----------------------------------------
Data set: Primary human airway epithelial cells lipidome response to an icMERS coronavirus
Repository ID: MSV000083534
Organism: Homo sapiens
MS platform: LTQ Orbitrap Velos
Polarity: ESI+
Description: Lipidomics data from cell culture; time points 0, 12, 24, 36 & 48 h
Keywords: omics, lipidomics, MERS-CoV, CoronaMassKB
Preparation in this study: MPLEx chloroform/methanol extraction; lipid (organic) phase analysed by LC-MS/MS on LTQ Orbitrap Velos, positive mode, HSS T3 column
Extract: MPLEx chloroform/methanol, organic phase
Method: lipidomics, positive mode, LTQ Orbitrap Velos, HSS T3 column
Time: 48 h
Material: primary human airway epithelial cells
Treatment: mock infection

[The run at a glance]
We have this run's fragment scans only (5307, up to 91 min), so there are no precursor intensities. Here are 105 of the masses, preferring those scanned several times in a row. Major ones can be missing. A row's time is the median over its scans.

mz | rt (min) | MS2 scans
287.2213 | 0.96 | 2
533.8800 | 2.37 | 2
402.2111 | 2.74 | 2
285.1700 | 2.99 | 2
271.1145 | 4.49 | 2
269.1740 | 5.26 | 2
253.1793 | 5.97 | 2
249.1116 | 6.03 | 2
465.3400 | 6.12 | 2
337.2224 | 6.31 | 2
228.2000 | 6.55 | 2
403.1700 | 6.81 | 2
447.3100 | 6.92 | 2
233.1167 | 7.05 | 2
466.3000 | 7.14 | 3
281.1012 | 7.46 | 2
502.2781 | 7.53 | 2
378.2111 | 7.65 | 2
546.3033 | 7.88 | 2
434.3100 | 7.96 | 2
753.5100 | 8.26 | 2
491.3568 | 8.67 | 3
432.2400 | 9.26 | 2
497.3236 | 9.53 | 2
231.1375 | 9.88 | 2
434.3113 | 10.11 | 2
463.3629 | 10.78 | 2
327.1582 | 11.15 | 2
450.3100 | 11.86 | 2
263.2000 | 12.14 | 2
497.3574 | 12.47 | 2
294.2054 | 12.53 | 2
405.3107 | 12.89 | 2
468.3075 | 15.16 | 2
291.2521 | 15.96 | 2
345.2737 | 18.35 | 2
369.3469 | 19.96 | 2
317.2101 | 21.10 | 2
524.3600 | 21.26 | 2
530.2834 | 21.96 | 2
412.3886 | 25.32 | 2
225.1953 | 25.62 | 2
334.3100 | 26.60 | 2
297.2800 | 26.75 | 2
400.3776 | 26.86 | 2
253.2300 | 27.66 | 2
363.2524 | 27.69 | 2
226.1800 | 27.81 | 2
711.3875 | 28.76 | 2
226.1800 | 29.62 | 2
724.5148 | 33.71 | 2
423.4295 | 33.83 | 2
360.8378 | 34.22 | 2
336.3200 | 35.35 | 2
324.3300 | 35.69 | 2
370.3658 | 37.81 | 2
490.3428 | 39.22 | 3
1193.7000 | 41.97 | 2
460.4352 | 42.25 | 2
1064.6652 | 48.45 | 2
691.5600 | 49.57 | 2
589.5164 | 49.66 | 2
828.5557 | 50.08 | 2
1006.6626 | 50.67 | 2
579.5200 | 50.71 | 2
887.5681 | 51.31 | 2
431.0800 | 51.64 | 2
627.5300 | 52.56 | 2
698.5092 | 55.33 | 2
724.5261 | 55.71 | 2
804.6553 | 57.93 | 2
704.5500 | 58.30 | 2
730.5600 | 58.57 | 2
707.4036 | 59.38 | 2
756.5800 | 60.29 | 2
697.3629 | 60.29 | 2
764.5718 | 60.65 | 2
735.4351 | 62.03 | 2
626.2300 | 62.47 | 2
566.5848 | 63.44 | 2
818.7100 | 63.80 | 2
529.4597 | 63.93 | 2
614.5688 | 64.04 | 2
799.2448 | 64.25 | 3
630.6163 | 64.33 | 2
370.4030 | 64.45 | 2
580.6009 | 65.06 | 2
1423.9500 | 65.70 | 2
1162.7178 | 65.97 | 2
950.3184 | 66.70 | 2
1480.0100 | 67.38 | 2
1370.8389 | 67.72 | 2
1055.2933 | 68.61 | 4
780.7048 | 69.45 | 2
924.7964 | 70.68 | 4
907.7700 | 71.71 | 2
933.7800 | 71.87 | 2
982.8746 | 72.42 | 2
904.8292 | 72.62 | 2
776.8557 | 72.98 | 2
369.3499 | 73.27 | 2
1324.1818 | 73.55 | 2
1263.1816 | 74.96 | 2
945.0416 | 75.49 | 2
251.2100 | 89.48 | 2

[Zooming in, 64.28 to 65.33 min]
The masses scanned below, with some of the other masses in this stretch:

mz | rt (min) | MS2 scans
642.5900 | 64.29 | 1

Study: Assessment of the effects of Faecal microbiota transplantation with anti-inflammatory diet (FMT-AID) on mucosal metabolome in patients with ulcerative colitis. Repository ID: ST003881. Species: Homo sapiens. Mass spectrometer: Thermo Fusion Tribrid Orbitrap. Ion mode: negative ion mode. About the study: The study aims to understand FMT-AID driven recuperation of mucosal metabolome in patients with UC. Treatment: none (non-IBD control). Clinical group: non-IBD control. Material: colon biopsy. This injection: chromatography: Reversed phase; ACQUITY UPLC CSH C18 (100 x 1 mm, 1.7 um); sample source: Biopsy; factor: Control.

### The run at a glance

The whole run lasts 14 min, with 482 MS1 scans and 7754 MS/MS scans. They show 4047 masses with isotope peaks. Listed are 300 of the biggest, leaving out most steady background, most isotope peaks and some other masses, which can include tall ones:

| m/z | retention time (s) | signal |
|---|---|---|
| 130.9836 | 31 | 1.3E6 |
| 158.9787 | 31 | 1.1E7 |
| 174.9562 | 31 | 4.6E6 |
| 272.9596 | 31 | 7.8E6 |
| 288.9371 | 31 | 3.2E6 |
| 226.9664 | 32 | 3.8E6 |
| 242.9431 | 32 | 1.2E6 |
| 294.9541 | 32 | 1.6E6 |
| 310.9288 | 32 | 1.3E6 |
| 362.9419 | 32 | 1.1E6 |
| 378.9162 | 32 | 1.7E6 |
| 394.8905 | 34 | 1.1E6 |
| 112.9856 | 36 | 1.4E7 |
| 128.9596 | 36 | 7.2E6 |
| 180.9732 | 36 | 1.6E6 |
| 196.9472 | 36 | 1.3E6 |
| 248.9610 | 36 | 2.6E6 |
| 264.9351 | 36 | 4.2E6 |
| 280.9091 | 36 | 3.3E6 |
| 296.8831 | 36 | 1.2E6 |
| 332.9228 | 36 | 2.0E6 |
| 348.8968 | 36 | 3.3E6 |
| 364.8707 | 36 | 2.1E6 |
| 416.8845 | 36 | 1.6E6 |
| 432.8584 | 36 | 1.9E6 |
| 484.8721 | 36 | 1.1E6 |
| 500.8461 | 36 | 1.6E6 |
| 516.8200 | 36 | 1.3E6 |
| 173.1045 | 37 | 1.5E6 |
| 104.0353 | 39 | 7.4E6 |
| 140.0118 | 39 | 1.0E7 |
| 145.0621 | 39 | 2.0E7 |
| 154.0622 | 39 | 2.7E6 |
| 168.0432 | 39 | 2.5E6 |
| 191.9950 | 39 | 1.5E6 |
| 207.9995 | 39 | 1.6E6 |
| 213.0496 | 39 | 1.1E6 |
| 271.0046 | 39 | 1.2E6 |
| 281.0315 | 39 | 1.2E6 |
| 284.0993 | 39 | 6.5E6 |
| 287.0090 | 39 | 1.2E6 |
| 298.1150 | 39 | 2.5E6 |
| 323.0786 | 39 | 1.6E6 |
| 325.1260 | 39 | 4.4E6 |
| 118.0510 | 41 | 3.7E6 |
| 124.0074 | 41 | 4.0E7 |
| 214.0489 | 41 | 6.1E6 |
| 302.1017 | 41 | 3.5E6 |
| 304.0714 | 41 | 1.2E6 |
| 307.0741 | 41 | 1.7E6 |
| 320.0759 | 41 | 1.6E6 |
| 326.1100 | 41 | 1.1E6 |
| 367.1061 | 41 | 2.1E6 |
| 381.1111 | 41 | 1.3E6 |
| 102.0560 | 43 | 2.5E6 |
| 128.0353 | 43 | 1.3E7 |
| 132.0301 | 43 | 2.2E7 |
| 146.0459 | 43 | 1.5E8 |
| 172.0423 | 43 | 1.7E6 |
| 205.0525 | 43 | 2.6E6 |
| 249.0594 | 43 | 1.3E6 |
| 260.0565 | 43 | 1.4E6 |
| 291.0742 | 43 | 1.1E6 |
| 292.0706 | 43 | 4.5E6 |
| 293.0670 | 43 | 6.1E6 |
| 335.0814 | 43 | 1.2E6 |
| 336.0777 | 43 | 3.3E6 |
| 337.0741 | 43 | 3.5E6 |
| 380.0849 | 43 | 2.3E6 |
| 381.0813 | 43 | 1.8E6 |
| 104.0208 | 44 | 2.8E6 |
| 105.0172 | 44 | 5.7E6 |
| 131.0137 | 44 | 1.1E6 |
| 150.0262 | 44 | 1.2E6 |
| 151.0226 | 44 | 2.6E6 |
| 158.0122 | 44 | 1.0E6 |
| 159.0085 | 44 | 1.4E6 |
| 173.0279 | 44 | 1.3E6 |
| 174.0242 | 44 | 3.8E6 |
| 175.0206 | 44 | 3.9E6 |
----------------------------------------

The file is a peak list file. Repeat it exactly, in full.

Data set: Primary human airway epithelial cells lipidome response to an icMERS coronavirus
Repository ID: MSV000083534
Organism: Homo sapiens
MS platform: LTQ Orbitrap Velos
Polarity: ESI+
Description: Lipidomics data from cell culture; time points 0, 12, 24, 36 & 48 h
Keywords: omics, lipidomics, MERS-CoV, CoronaMassKB
Preparation in this study: MPLEx chloroform/methanol extraction; lipid (organic) phase analysed by LC-MS/MS on LTQ Orbitrap Velos, positive mode, HSS T3 column
Extract: MPLEx chloroform/methanol, organic phase
Method: lipidomics, positive mode, LTQ Orbitrap Velos, HSS T3 column
Time: 48 h
Material: primary human airway epithelial cells
Treatment: mock infection

[The run at a glance]
We have this run's fragment scans only (5307, up to 91 min), so there are no precursor intensities. Here are 105 of the masses, preferring those scanned several times in a row. Major ones can be missing. A row's time is the median over its scans.

mz | rt (min) | MS2 scans
287.2213 | 0.96 | 2
533.8800 | 2.37 | 2
402.2111 | 2.74 | 2
285.1700 | 2.99 | 2
271.1145 | 4.49 | 2
269.1740 | 5.26 | 2
253.1793 | 5.97 | 2
249.1116 | 6.03 | 2
465.3400 | 6.12 | 2
337.2224 | 6.31 | 2
228.2000 | 6.55 | 2
403.1700 | 6.81 | 2
447.3100 | 6.92 | 2
233.1167 | 7.05 | 2
466.3000 | 7.14 | 3
281.1012 | 7.46 | 2
502.2781 | 7.53 | 2
378.2111 | 7.65 | 2
546.3033 | 7.88 | 2
434.3100 | 7.96 | 2
753.5100 | 8.26 | 2
491.3568 | 8.67 | 3
432.2400 | 9.26 | 2
497.3236 | 9.53 | 2
231.1375 | 9.88 | 2
434.3113 | 10.11 | 2
463.3629 | 10.78 | 2
327.1582 | 11.15 | 2
450.3100 | 11.86 | 2
263.2000 | 12.14 | 2
497.3574 | 12.47 | 2
294.2054 | 12.53 | 2
405.3107 | 12.89 | 2
468.3075 | 15.16 | 2
291.2521 | 15.96 | 2
345.2737 | 18.35 | 2
369.3469 | 19.96 | 2
317.2101 | 21.10 | 2
524.3600 | 21.26 | 2
530.2834 | 21.96 | 2
412.3886 | 25.32 | 2
225.1953 | 25.62 | 2
334.3100 | 26.60 | 2
297.2800 | 26.75 | 2
400.3776 | 26.86 | 2
253.2300 | 27.66 | 2
363.2524 | 27.69 | 2
226.1800 | 27.81 | 2
711.3875 | 28.76 | 2
226.1800 | 29.62 | 2
724.5148 | 33.71 | 2
423.4295 | 33.83 | 2
360.8378 | 34.22 | 2
336.3200 | 35.35 | 2
324.3300 | 35.69 | 2
370.3658 | 37.81 | 2
490.3428 | 39.22 | 3
1193.7000 | 41.97 | 2
460.4352 | 42.25 | 2
1064.6652 | 48.45 | 2
691.5600 | 49.57 | 2
589.5164 | 49.66 | 2
828.5557 | 50.08 | 2
1006.6626 | 50.67 | 2
579.5200 | 50.71 | 2
887.5681 | 51.31 | 2
431.0800 | 51.64 | 2
627.5300 | 52.56 | 2
698.5092 | 55.33 | 2
724.5261 | 55.71 | 2
804.6553 | 57.93 | 2
704.5500 | 58.30 | 2
730.5600 | 58.57 | 2
707.4036 | 59.38 | 2
756.5800 | 60.29 | 2
697.3629 | 60.29 | 2
764.5718 | 60.65 | 2
735.4351 | 62.03 | 2
626.2300 | 62.47 | 2
566.5848 | 63.44 | 2
818.7100 | 63.80 | 2
529.4597 | 63.93 | 2
614.5688 | 64.04 | 2
799.2448 | 64.25 | 3
630.6163 | 64.33 | 2
370.4030 | 64.45 | 2
580.6009 | 65.06 | 2
1423.9500 | 65.70 | 2
1162.7178 | 65.97 | 2
950.3184 | 66.70 | 2
1480.0100 | 67.38 | 2
1370.8389 | 67.72 | 2
1055.2933 | 68.61 | 4
780.7048 | 69.45 | 2
924.7964 | 70.68 | 4
907.7700 | 71.71 | 2
933.7800 | 71.87 | 2
982.8746 | 72.42 | 2
904.8292 | 72.62 | 2
776.8557 | 72.98 | 2
369.3499 | 73.27 | 2
1324.1818 | 73.55 | 2
1263.1816 | 74.96 | 2
945.0416 | 75.49 | 2
251.2100 | 89.48 | 2

[Zooming in, 64.28 to 65.33 min]
The masses scanned below, with some of the other masses in this stretch:

mz | rt (min) | MS2 scans
642.5900 | 64.29 | 1

Study: Assessment of the effects of Faecal microbiota transplantation with anti-inflammatory diet (FMT-AID) on mucosal metabolome in patients with ulcerative colitis. Repository ID: ST003881. Species: Homo sapiens. Mass spectrometer: Thermo Fusion Tribrid Orbitrap. Ion mode: negative ion mode. About the study: The study aims to understand FMT-AID driven recuperation of mucosal metabolome in patients with UC. Treatment: none (non-IBD control). Clinical group: non-IBD control. Material: colon biopsy. This injection: chromatography: Reversed phase; ACQUITY UPLC CSH C18 (100 x 1 mm, 1.7 um); sample source: Biopsy; factor: Control.

### The run at a glance

The whole run lasts 14 min, with 482 MS1 scans and 7754 MS/MS scans. They show 4047 masses with isotope peaks. Listed are 300 of the biggest, leaving out most steady background, most isotope peaks and some other masses, which can include tall ones:

| m/z | retention time (s) | signal |
|---|---|---|
| 130.9836 | 31 | 1.3E6 |
| 158.9787 | 31 | 1.1E7 |
| 174.9562 | 31 | 4.6E6 |
| 272.9596 | 31 | 7.8E6 |
| 288.9371 | 31 | 3.2E6 |
| 226.9664 | 32 | 3.8E6 |
| 242.9431 | 32 | 1.2E6 |
| 294.9541 | 32 | 1.6E6 |
| 310.9288 | 32 | 1.3E6 |
| 362.9419 | 32 | 1.1E6 |
| 378.9162 | 32 | 1.7E6 |
| 394.8905 | 34 | 1.1E6 |
| 112.9856 | 36 | 1.4E7 |
| 128.9596 | 36 | 7.2E6 |
| 180.9732 | 36 | 1.6E6 |
| 196.9472 | 36 | 1.3E6 |
| 248.9610 | 36 | 2.6E6 |
| 264.9351 | 36 | 4.2E6 |
| 280.9091 | 36 | 3.3E6 |
| 296.8831 | 36 | 1.2E6 |
| 332.9228 | 36 | 2.0E6 |
| 348.8968 | 36 | 3.3E6 |
| 364.8707 | 36 | 2.1E6 |
| 416.8845 | 36 | 1.6E6 |
| 432.8584 | 36 | 1.9E6 |
| 484.8721 | 36 | 1.1E6 |
| 500.8461 | 36 | 1.6E6 |
| 516.8200 | 36 | 1.3E6 |
| 173.1045 | 37 | 1.5E6 |
| 104.0353 | 39 | 7.4E6 |
| 140.0118 | 39 | 1.0E7 |
| 145.0621 | 39 | 2.0E7 |
| 154.0622 | 39 | 2.7E6 |
| 168.0432 | 39 | 2.5E6 |
| 191.9950 | 39 | 1.5E6 |
| 207.9995 | 39 | 1.6E6 |
| 213.0496 | 39 | 1.1E6 |
| 271.0046 | 39 | 1.2E6 |
| 281.0315 | 39 | 1.2E6 |
| 284.0993 | 39 | 6.5E6 |
| 287.0090 | 39 | 1.2E6 |
| 298.1150 | 39 | 2.5E6 |
| 323.0786 | 39 | 1.6E6 |
| 325.1260 | 39 | 4.4E6 |
| 118.0510 | 41 | 3.7E6 |
| 124.0074 | 41 | 4.0E7 |
| 214.0489 | 41 | 6.1E6 |
| 302.1017 | 41 | 3.5E6 |
| 304.0714 | 41 | 1.2E6 |
| 307.0741 | 41 | 1.7E6 |
| 320.0759 | 41 | 1.6E6 |
| 326.1100 | 41 | 1.1E6 |
| 367.1061 | 41 | 2.1E6 |
| 381.1111 | 41 | 1.3E6 |
| 102.0560 | 43 | 2.5E6 |
| 128.0353 | 43 | 1.3E7 |
| 132.0301 | 43 | 2.2E7 |
| 146.0459 | 43 | 1.5E8 |
| 172.0423 | 43 | 1.7E6 |
| 205.0525 | 43 | 2.6E6 |
| 249.0594 | 43 | 1.3E6 |
| 260.0565 | 43 | 1.4E6 |
| 291.0742 | 43 | 1.1E6 |
| 292.0706 | 43 | 4.5E6 |
| 293.0670 | 43 | 6.1E6 |
| 335.0814 | 43 | 1.2E6 |
| 336.0777 | 43 | 3.3E6 |
| 337.0741 | 43 | 3.5E6 |
| 380.0849 | 43 | 2.3E6 |
| 381.0813 | 43 | 1.8E6 |
| 104.0208 | 44 | 2.8E6 |
| 105.0172 | 44 | 5.7E6 |
| 131.0137 | 44 | 1.1E6 |
| 150.0262 | 44 | 1.2E6 |
| 151.0226 | 44 | 2.6E6 |
| 158.0122 | 44 | 1.0E6 |
| 159.0085 | 44 | 1.4E6 |
| 173.0279 | 44 | 1.3E6 |
| 174.0242 | 44 | 3.8E6 |
| 175.0206 | 44 | 3.9E6 |